Flickers


picture of a red-shafted Northern Flicker
Most New Mexico residents recognize the Northern Flicker Red-shafted Northern Flicker and the East Coast variant is named the Yellow-shafted Northern Flicker. The color designation refers to the under the wing color of their tail and wing feathers.

Flickers are the ground feeders of the woodpecker family. They prefer open habitats such as fields and residential areas because they supply them with their primary food sources such as insects, seeds and berries. The male is distinguished from the female by the red patch on the cheek.

Popular birds, they are welcome at many back yard feeders and especially enjoy a snack of suet and water. With a life that often exceeds the five year mark, homeowners might expect a long term relationship with any flickers they might attract to the back yard feeder.

Woodpeckers: Picoides


picture of an Arizona Woodpecker
The Arizona Woodpecker ranks among the least ranging of all North American woodpecker species. It’s primarily a Mexican species and it spills over the border to Southwest New Mexico in the Animas and Peloncillo Mountains.

As the picture shows, the brown and white feathers are unique among the New Mexico woodpeckers.

picture of a male ladder-backed woodpecker
Less wide ranging, the Ladder-backed woodpecker (Picoides scalaris) makes its home in a variety of Southwest habitats, from cacti to forest areas. A pattern of striped feathers on the back and spots on the breast provide initial identification marks. Males, like the one in picture two also have a red cap. Ladder-backed Woodpeckers look very similar to Nuttall’s Woodpecker, another Picoides species. However, Nuttall’s are limited to the coastal areas of California.

picture of a Three-toed Woodpecker
Three-toed woodpeckers are uncommon in New Mexico, found at higher elevations in the forested north part of the state.

Physically it resembles the Black-backed Woodpecker, although it’s a bit smaller with a shorter bill. Otherwise, the black and white bars on the back and presence of a yellow crown on the male are similar. Female has solid black crown.

picture of a downy woodpecker
Downy Woodpeckers adapt equally well to most wilderness and residential areas in New Mexico. The presence of trees and a stable water supply are usually sufficient to find them..

Physically, the Downy’s black and white feather pattern resembles the slightly larger Hairy Woodpecker. In instances where size comparisons might not be available, experts suggest examining the bill size in relation to the head size. Downy Woodpeckers typically have small bills.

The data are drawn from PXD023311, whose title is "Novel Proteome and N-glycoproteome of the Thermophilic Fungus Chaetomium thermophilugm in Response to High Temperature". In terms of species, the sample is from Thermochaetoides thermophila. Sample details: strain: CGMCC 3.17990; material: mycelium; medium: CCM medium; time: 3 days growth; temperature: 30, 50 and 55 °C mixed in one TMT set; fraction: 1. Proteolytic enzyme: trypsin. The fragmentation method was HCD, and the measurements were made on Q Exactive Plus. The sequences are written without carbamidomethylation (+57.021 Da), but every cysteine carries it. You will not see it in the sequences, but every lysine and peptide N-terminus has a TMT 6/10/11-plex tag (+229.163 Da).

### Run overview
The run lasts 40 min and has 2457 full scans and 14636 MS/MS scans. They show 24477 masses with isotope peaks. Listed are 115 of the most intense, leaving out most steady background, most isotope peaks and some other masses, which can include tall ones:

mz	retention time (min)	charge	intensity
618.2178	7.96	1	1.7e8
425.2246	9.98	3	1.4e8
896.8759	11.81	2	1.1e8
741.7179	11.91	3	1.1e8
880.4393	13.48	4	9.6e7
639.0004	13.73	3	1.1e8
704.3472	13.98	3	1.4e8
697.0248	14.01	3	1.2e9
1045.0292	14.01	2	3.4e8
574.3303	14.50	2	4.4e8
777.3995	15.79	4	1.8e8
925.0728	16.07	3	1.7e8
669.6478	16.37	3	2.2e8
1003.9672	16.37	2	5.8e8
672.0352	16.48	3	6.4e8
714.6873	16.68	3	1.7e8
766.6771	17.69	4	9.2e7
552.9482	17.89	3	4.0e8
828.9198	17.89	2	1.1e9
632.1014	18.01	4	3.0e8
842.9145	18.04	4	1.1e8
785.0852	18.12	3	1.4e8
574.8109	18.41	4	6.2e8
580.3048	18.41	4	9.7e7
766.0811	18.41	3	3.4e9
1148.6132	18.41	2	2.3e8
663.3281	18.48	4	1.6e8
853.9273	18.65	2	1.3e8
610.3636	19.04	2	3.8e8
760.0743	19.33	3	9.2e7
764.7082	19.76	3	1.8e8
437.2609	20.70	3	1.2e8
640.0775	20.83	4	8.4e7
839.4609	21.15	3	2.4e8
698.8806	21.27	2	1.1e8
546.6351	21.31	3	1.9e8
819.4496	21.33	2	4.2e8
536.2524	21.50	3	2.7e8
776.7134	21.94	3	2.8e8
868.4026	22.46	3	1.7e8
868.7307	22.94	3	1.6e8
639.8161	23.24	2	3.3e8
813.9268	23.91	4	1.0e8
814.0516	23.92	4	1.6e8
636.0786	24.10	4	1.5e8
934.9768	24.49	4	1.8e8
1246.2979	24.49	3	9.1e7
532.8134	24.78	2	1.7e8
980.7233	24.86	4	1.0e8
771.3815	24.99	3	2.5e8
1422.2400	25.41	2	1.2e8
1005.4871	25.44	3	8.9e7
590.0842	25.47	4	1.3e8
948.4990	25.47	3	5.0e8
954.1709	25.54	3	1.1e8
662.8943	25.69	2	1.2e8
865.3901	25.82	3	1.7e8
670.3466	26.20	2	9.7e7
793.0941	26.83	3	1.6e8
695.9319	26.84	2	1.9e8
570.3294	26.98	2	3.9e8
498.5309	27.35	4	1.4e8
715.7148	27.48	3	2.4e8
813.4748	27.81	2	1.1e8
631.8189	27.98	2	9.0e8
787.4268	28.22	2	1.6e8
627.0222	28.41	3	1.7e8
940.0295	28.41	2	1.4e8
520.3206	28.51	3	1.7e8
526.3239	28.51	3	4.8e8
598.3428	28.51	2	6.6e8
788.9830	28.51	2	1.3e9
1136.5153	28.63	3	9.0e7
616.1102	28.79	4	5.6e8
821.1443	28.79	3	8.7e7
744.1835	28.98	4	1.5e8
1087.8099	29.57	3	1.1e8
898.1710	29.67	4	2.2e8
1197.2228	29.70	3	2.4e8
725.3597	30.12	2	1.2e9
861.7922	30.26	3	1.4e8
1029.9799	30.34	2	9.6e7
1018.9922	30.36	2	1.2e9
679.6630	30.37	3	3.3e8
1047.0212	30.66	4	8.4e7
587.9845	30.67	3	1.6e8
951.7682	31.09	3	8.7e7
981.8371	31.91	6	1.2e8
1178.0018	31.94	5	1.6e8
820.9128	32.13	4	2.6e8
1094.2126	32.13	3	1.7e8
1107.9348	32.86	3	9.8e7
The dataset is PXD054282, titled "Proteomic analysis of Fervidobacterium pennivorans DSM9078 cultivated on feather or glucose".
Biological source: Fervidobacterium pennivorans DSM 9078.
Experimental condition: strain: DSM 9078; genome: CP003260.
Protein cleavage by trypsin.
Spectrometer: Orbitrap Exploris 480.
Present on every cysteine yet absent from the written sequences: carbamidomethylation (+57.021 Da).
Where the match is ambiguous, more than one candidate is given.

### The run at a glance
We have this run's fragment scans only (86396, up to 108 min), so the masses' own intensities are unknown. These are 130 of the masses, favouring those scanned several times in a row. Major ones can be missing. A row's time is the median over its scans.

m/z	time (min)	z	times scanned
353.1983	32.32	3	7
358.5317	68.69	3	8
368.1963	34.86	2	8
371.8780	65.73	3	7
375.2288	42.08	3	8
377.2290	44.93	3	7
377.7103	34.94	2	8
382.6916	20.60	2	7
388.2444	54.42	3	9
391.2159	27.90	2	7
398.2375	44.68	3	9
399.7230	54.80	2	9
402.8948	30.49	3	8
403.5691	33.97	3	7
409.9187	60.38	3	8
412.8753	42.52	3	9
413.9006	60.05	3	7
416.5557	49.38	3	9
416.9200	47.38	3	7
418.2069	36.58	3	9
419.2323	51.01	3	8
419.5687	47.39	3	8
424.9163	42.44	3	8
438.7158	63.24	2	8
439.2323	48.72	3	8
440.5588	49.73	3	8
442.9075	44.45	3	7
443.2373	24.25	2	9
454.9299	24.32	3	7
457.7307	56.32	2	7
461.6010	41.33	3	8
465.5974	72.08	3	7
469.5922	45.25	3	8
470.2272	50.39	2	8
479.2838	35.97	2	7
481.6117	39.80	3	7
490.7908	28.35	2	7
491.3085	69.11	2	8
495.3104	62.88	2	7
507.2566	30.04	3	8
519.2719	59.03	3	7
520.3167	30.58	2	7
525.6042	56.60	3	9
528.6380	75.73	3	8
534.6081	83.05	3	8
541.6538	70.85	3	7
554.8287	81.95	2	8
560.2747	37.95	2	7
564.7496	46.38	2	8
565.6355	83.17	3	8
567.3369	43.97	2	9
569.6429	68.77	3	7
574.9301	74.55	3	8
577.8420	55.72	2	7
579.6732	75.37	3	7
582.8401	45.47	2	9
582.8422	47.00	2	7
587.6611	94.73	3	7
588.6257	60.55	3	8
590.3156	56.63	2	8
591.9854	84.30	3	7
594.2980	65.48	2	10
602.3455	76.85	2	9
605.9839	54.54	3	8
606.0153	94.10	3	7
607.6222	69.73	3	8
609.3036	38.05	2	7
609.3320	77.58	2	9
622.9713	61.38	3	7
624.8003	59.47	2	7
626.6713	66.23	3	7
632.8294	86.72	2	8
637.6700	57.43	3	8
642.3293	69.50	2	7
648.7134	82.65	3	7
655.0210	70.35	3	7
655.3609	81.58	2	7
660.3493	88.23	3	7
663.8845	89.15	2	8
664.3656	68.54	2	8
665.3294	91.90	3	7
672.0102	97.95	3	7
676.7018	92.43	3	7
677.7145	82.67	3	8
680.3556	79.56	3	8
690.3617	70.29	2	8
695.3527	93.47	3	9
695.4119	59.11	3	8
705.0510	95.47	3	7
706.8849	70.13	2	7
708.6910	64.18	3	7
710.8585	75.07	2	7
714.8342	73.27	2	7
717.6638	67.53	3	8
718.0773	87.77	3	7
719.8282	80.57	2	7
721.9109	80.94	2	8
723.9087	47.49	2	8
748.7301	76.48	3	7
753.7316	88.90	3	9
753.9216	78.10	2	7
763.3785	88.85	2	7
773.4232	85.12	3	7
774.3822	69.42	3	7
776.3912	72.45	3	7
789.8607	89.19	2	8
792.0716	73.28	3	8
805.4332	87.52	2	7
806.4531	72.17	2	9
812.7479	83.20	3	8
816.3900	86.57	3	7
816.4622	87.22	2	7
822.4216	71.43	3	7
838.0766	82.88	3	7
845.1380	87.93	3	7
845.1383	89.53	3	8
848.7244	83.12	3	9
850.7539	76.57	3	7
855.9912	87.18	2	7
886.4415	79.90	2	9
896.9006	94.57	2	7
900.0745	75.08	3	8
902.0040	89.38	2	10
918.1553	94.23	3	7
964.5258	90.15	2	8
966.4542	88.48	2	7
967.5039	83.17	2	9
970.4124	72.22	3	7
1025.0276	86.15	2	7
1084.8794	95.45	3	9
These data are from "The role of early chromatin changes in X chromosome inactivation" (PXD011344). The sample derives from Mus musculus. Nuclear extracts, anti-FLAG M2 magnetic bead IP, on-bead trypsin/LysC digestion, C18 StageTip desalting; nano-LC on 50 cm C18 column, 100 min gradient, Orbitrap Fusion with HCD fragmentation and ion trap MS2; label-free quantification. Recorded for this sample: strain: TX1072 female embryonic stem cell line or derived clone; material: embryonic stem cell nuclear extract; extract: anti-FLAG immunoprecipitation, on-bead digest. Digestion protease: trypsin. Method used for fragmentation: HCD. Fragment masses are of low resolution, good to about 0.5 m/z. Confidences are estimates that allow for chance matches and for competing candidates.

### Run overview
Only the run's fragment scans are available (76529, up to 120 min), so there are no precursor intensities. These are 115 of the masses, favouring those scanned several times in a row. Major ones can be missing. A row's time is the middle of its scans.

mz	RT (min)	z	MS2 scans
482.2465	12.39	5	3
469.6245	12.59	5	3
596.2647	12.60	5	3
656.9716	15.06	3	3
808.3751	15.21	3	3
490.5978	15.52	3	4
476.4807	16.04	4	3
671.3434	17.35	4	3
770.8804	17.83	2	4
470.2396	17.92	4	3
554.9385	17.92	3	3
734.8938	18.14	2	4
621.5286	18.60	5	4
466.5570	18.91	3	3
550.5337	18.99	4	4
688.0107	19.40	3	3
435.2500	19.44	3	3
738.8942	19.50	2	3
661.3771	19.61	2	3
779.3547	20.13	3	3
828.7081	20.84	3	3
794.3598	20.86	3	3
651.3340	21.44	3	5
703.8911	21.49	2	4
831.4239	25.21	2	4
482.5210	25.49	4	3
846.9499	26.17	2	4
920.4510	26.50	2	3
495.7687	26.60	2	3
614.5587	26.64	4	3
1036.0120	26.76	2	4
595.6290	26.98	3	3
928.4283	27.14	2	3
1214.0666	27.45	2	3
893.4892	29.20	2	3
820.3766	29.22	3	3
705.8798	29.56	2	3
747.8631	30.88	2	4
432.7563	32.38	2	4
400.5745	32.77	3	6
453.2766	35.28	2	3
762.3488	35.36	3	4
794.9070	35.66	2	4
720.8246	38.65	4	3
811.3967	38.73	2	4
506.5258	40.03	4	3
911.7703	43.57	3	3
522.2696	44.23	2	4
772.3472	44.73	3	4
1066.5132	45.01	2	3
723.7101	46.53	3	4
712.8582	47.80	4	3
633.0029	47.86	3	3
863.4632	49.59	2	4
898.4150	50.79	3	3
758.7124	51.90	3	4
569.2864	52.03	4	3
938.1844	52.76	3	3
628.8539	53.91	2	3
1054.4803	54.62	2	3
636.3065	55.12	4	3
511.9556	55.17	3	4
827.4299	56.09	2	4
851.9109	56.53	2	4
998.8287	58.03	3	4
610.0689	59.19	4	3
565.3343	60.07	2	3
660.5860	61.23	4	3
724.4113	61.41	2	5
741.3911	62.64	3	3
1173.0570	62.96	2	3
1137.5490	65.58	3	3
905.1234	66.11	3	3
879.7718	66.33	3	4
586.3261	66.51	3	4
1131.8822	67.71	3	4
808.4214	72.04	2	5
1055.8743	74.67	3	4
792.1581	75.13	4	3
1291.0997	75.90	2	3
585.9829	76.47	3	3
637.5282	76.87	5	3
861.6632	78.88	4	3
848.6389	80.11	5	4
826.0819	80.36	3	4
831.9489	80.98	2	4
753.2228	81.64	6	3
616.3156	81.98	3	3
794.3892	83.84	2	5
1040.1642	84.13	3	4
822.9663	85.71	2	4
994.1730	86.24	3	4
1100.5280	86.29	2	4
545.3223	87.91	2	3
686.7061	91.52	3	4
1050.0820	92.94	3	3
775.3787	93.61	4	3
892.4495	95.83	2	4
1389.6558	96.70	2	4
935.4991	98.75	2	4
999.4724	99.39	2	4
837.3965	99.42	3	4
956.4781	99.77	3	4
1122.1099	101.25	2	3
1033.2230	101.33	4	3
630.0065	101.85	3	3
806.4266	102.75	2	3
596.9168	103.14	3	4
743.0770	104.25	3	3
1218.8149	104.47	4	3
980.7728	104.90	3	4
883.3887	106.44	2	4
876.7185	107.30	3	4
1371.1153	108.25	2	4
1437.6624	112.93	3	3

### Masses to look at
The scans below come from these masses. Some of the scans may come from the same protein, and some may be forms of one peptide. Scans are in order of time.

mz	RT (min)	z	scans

picture of a Hairy Woodpecker
Hairy woodpeckers are less common than Downy woodpeckers with few caveats. The picture highlights the most important caveat, they have a larger bill than the Downy. Otherwise, the black and white striped face, white belly and back feathers look very similar. Males also have a red crown.

They are a very common species across the United States because they are adaptable to forests and residential areas alike. Look for them at the backyard feeder.

Sapsuckers


picture of a red-naped sapsucker
The Red-naped Sapsucker breeds in the north and migrates to the south during the winter. So, it’s a fairly common species. When they migrate to the valleys they are often seen in residential areas.

picture of a Williamson's Sapsucker
Williamson’s Sapsuckers inhabit the mountain areas of the West. They breed in the northwestern mountains of New Mexico and migrate south through much of the state during the winter.

Of special interest is that males and females diverge in their physical appearance. Males, like the one pictured, have distinct black feathers on the head, complimented by white striped and a red throat. Females have brown feathers on the head and and black and white barred feather pattern on the body. Both sexes have yellow bellies.

picture of a Yellow-bellied Sapsucker
The Yellow-bellied Sapsucker is the most far ranging of all the native sapsucker species. It breeds across Canada from Coast to Coast and in the winter returns to most forested areas west of the Rocky Mountains. New Mexico is often west of the bird’s range map, although reports of wintering species make the rare birds alerts around the state.

Males have a red crown and throat. Females only have a red crown. It’s very easy to identify in its East Coast territories. There might be some overlap with the Red-naped Sapsucker territory. The presence of red feathers on the back of the neck differentiates the Red-naped Sapsucker from the Yellow-bellied Sapsucker.

They are not known to be common backyard feeder birds, only occasional.